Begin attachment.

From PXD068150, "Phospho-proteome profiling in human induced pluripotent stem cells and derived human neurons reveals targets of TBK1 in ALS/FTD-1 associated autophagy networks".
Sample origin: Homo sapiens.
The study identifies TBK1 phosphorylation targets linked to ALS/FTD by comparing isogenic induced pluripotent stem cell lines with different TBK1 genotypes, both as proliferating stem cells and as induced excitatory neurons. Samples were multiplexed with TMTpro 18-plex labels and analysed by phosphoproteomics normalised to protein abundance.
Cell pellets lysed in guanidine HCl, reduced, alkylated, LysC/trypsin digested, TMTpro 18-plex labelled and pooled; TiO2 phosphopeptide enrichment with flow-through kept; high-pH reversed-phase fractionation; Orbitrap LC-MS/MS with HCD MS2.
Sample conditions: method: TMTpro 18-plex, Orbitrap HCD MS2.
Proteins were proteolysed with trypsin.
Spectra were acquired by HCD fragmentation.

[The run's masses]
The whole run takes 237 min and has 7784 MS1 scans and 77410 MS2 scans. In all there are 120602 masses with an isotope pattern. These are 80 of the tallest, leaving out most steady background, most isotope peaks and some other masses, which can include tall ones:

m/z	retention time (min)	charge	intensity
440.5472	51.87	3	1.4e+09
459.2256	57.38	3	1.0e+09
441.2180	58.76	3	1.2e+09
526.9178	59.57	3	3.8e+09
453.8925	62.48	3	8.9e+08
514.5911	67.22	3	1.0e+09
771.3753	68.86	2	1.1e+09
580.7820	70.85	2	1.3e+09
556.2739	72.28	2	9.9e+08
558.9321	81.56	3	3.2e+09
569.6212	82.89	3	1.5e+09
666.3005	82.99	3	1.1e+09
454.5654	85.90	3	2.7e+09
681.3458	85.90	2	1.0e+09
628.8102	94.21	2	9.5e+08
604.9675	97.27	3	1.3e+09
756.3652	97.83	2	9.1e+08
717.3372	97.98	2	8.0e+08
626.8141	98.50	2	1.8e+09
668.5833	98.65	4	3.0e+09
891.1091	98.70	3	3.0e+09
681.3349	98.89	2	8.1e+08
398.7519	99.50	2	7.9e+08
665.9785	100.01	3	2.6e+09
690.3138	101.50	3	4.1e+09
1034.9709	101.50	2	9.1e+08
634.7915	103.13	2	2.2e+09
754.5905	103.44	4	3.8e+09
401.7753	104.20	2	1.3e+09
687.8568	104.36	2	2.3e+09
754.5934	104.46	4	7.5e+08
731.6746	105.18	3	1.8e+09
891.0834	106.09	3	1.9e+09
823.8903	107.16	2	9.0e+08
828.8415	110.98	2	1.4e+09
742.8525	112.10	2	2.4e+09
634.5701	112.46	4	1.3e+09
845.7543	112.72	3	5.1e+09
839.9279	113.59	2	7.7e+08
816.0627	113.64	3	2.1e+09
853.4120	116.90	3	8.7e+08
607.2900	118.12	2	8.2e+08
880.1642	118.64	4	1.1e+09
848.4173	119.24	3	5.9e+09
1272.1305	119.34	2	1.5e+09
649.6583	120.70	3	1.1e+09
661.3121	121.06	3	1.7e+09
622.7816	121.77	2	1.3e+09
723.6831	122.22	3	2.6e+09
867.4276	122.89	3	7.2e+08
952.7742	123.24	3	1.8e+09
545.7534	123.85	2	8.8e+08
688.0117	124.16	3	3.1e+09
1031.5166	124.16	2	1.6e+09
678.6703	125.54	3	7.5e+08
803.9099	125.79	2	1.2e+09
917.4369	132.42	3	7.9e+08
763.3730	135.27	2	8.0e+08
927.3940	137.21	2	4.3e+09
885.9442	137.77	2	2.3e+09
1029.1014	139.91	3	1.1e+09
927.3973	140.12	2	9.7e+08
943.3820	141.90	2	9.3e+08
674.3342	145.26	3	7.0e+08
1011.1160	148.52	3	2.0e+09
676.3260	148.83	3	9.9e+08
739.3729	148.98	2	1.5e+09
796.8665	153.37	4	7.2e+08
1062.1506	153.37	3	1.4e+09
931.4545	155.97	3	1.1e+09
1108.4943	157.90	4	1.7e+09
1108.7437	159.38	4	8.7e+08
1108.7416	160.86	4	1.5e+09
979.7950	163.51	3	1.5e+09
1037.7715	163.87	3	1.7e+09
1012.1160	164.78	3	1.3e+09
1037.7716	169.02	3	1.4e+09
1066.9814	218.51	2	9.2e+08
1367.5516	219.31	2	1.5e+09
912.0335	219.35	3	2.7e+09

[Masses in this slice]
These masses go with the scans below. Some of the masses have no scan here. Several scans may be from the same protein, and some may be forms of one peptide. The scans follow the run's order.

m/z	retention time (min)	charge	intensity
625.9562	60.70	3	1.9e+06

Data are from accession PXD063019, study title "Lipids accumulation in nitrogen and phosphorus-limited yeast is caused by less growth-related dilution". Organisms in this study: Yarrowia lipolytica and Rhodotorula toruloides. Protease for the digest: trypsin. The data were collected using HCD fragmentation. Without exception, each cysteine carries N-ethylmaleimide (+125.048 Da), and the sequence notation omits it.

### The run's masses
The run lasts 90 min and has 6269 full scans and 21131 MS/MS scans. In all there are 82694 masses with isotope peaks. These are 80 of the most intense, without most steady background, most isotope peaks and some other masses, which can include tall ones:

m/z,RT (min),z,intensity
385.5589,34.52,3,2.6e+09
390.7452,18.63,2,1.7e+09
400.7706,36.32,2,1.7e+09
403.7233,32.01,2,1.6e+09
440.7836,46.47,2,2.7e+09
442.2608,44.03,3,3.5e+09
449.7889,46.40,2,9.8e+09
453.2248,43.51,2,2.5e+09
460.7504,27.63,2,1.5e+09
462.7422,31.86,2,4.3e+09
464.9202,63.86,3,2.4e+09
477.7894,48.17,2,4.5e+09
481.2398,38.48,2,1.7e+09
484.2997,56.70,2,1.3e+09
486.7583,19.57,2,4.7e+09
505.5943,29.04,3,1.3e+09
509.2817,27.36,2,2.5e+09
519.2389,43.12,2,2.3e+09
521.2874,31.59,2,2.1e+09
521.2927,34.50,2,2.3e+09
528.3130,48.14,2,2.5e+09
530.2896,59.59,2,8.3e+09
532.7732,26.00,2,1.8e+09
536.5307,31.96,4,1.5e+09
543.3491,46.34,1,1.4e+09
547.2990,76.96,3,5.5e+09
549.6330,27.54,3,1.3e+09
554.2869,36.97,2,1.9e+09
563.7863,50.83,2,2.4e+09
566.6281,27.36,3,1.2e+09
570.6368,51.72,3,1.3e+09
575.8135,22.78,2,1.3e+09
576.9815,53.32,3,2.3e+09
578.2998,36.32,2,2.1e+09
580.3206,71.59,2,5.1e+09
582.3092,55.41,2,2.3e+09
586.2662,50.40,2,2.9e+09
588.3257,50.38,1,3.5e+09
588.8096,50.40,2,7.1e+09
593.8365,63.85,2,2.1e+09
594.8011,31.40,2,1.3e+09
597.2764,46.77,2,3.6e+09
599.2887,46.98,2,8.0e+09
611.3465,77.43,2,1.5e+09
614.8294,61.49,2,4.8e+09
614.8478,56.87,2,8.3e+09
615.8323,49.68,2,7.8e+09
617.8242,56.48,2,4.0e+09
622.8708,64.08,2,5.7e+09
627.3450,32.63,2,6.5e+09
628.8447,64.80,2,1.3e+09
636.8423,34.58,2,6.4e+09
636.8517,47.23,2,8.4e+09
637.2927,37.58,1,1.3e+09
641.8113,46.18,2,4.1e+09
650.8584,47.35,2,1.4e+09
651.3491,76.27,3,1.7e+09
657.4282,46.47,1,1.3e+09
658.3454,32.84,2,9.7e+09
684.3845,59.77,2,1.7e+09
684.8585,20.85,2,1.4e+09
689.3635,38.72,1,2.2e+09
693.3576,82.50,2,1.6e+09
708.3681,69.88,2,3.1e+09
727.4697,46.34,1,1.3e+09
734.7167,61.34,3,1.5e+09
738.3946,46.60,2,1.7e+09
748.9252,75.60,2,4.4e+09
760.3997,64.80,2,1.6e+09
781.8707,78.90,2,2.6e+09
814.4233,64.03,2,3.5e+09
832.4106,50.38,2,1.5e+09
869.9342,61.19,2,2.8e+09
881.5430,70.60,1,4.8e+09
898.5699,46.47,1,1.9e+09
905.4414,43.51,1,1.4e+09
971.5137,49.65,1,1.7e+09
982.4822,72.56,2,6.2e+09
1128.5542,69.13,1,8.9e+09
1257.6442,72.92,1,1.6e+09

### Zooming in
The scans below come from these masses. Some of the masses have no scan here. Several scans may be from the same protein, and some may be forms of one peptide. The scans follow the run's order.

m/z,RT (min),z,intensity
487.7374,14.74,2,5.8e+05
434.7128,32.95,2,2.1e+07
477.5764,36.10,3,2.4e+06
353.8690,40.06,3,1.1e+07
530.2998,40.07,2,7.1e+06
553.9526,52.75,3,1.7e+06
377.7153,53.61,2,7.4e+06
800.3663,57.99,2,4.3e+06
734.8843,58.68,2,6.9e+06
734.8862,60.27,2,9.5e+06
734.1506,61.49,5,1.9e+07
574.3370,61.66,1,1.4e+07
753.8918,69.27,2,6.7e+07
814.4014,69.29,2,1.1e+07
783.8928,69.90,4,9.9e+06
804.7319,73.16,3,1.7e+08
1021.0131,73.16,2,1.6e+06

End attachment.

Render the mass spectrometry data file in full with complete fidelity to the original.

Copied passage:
From PXD068150, "Phospho-proteome profiling in human induced pluripotent stem cells and derived human neurons reveals targets of TBK1 in ALS/FTD-1 associated autophagy networks".
Sample origin: Homo sapiens.
The study identifies TBK1 phosphorylation targets linked to ALS/FTD by comparing isogenic induced pluripotent stem cell lines with different TBK1 genotypes, both as proliferating stem cells and as induced excitatory neurons. Samples were multiplexed with TMTpro 18-plex labels and analysed by phosphoproteomics normalised to protein abundance.
Cell pellets lysed in guanidine HCl, reduced, alkylated, LysC/trypsin digested, TMTpro 18-plex labelled and pooled; TiO2 phosphopeptide enrichment with flow-through kept; high-pH reversed-phase fractionation; Orbitrap LC-MS/MS with HCD MS2.
Sample conditions: method: TMTpro 18-plex, Orbitrap HCD MS2.
Proteins were proteolysed with trypsin.
Spectra were acquired by HCD fragmentation.

[The run's masses]
The whole run takes 237 min and has 7784 MS1 scans and 77410 MS2 scans. In all there are 120602 masses with an isotope pattern. These are 80 of the tallest, leaving out most steady background, most isotope peaks and some other masses, which can include tall ones:

m/z	retention time (min)	charge	intensity
440.5472	51.87	3	1.4e+09
459.2256	57.38	3	1.0e+09
441.2180	58.76	3	1.2e+09
526.9178	59.57	3	3.8e+09
453.8925	62.48	3	8.9e+08
514.5911	67.22	3	1.0e+09
771.3753	68.86	2	1.1e+09
580.7820	70.85	2	1.3e+09
556.2739	72.28	2	9.9e+08
558.9321	81.56	3	3.2e+09
569.6212	82.89	3	1.5e+09
666.3005	82.99	3	1.1e+09
454.5654	85.90	3	2.7e+09
681.3458	85.90	2	1.0e+09
628.8102	94.21	2	9.5e+08
604.9675	97.27	3	1.3e+09
756.3652	97.83	2	9.1e+08
717.3372	97.98	2	8.0e+08
626.8141	98.50	2	1.8e+09
668.5833	98.65	4	3.0e+09
891.1091	98.70	3	3.0e+09
681.3349	98.89	2	8.1e+08
398.7519	99.50	2	7.9e+08
665.9785	100.01	3	2.6e+09
690.3138	101.50	3	4.1e+09
1034.9709	101.50	2	9.1e+08
634.7915	103.13	2	2.2e+09
754.5905	103.44	4	3.8e+09
401.7753	104.20	2	1.3e+09
687.8568	104.36	2	2.3e+09
754.5934	104.46	4	7.5e+08
731.6746	105.18	3	1.8e+09
891.0834	106.09	3	1.9e+09
823.8903	107.16	2	9.0e+08
828.8415	110.98	2	1.4e+09
742.8525	112.10	2	2.4e+09
634.5701	112.46	4	1.3e+09
845.7543	112.72	3	5.1e+09
839.9279	113.59	2	7.7e+08
816.0627	113.64	3	2.1e+09
853.4120	116.90	3	8.7e+08
607.2900	118.12	2	8.2e+08
880.1642	118.64	4	1.1e+09
848.4173	119.24	3	5.9e+09
1272.1305	119.34	2	1.5e+09
649.6583	120.70	3	1.1e+09
661.3121	121.06	3	1.7e+09
622.7816	121.77	2	1.3e+09
723.6831	122.22	3	2.6e+09
867.4276	122.89	3	7.2e+08
952.7742	123.24	3	1.8e+09
545.7534	123.85	2	8.8e+08
688.0117	124.16	3	3.1e+09
1031.5166	124.16	2	1.6e+09
678.6703	125.54	3	7.5e+08
803.9099	125.79	2	1.2e+09
917.4369	132.42	3	7.9e+08
763.3730	135.27	2	8.0e+08
927.3940	137.21	2	4.3e+09
885.9442	137.77	2	2.3e+09
1029.1014	139.91	3	1.1e+09
927.3973	140.12	2	9.7e+08
943.3820	141.90	2	9.3e+08
674.3342	145.26	3	7.0e+08
1011.1160	148.52	3	2.0e+09
676.3260	148.83	3	9.9e+08
739.3729	148.98	2	1.5e+09
796.8665	153.37	4	7.2e+08
1062.1506	153.37	3	1.4e+09
931.4545	155.97	3	1.1e+09
1108.4943	157.90	4	1.7e+09
1108.7437	159.38	4	8.7e+08
1108.7416	160.86	4	1.5e+09
979.7950	163.51	3	1.5e+09
1037.7715	163.87	3	1.7e+09
1012.1160	164.78	3	1.3e+09
1037.7716	169.02	3	1.4e+09
1066.9814	218.51	2	9.2e+08
1367.5516	219.31	2	1.5e+09
912.0335	219.35	3	2.7e+09

[Masses in this slice]
These masses go with the scans below. Some of the masses have no scan here. Several scans may be from the same protein, and some may be forms of one peptide. The scans follow the run's order.

m/z	retention time (min)	charge	intensity
625.9562	60.70	3	1.9e+06

Data are from accession PXD063019, study title "Lipids accumulation in nitrogen and phosphorus-limited yeast is caused by less growth-related dilution". Organisms in this study: Yarrowia lipolytica and Rhodotorula toruloides. Protease for the digest: trypsin. The data were collected using HCD fragmentation. Without exception, each cysteine carries N-ethylmaleimide (+125.048 Da), and the sequence notation omits it.

### The run's masses
The run lasts 90 min and has 6269 full scans and 21131 MS/MS scans. In all there are 82694 masses with isotope peaks. These are 80 of the most intense, without most steady background, most isotope peaks and some other masses, which can include tall ones:

m/z,RT (min),z,intensity
385.5589,34.52,3,2.6e+09
390.7452,18.63,2,1.7e+09
400.7706,36.32,2,1.7e+09
403.7233,32.01,2,1.6e+09
440.7836,46.47,2,2.7e+09
442.2608,44.03,3,3.5e+09
449.7889,46.40,2,9.8e+09
453.2248,43.51,2,2.5e+09
460.7504,27.63,2,1.5e+09
462.7422,31.86,2,4.3e+09
464.9202,63.86,3,2.4e+09
477.7894,48.17,2,4.5e+09
481.2398,38.48,2,1.7e+09
484.2997,56.70,2,1.3e+09
486.7583,19.57,2,4.7e+09
505.5943,29.04,3,1.3e+09
509.2817,27.36,2,2.5e+09
519.2389,43.12,2,2.3e+09
521.2874,31.59,2,2.1e+09
521.2927,34.50,2,2.3e+09
528.3130,48.14,2,2.5e+09
530.2896,59.59,2,8.3e+09
532.7732,26.00,2,1.8e+09
536.5307,31.96,4,1.5e+09
543.3491,46.34,1,1.4e+09
547.2990,76.96,3,5.5e+09
549.6330,27.54,3,1.3e+09
554.2869,36.97,2,1.9e+09
563.7863,50.83,2,2.4e+09
566.6281,27.36,3,1.2e+09
570.6368,51.72,3,1.3e+09
575.8135,22.78,2,1.3e+09
576.9815,53.32,3,2.3e+09
578.2998,36.32,2,2.1e+09
580.3206,71.59,2,5.1e+09
582.3092,55.41,2,2.3e+09
586.2662,50.40,2,2.9e+09
588.3257,50.38,1,3.5e+09
588.8096,50.40,2,7.1e+09
593.8365,63.85,2,2.1e+09
594.8011,31.40,2,1.3e+09
597.2764,46.77,2,3.6e+09
599.2887,46.98,2,8.0e+09
611.3465,77.43,2,1.5e+09
614.8294,61.49,2,4.8e+09
614.8478,56.87,2,8.3e+09
615.8323,49.68,2,7.8e+09
617.8242,56.48,2,4.0e+09
622.8708,64.08,2,5.7e+09
627.3450,32.63,2,6.5e+09
628.8447,64.80,2,1.3e+09
636.8423,34.58,2,6.4e+09
636.8517,47.23,2,8.4e+09
637.2927,37.58,1,1.3e+09
641.8113,46.18,2,4.1e+09
650.8584,47.35,2,1.4e+09
651.3491,76.27,3,1.7e+09
657.4282,46.47,1,1.3e+09
658.3454,32.84,2,9.7e+09
684.3845,59.77,2,1.7e+09
684.8585,20.85,2,1.4e+09
689.3635,38.72,1,2.2e+09
693.3576,82.50,2,1.6e+09
708.3681,69.88,2,3.1e+09
727.4697,46.34,1,1.3e+09
734.7167,61.34,3,1.5e+09
738.3946,46.60,2,1.7e+09
748.9252,75.60,2,4.4e+09
760.3997,64.80,2,1.6e+09
781.8707,78.90,2,2.6e+09
814.4233,64.03,2,3.5e+09
832.4106,50.38,2,1.5e+09
869.9342,61.19,2,2.8e+09
881.5430,70.60,1,4.8e+09
898.5699,46.47,1,1.9e+09
905.4414,43.51,1,1.4e+09
971.5137,49.65,1,1.7e+09
982.4822,72.56,2,6.2e+09
1128.5542,69.13,1,8.9e+09
1257.6442,72.92,1,1.6e+09

### Zooming in
The scans below come from these masses. Some of the masses have no scan here. Several scans may be from the same protein, and some may be forms of one peptide. The scans follow the run's order.

m/z,RT (min),z,intensity
487.7374,14.74,2,5.8e+05
434.7128,32.95,2,2.1e+07
477.5764,36.10,3,2.4e+06
353.8690,40.06,3,1.1e+07
530.2998,40.07,2,7.1e+06
553.9526,52.75,3,1.7e+06
377.7153,53.61,2,7.4e+06
800.3663,57.99,2,4.3e+06
734.8843,58.68,2,6.9e+06
734.8862,60.27,2,9.5e+06
734.1506,61.49,5,1.9e+07
574.3370,61.66,1,1.4e+07
753.8918,69.27,2,6.7e+07
814.4014,69.29,2,1.1e+07
783.8928,69.90,4,9.9e+06
804.7319,73.16,3,1.7e+08
1021.0131,73.16,2,1.6e+06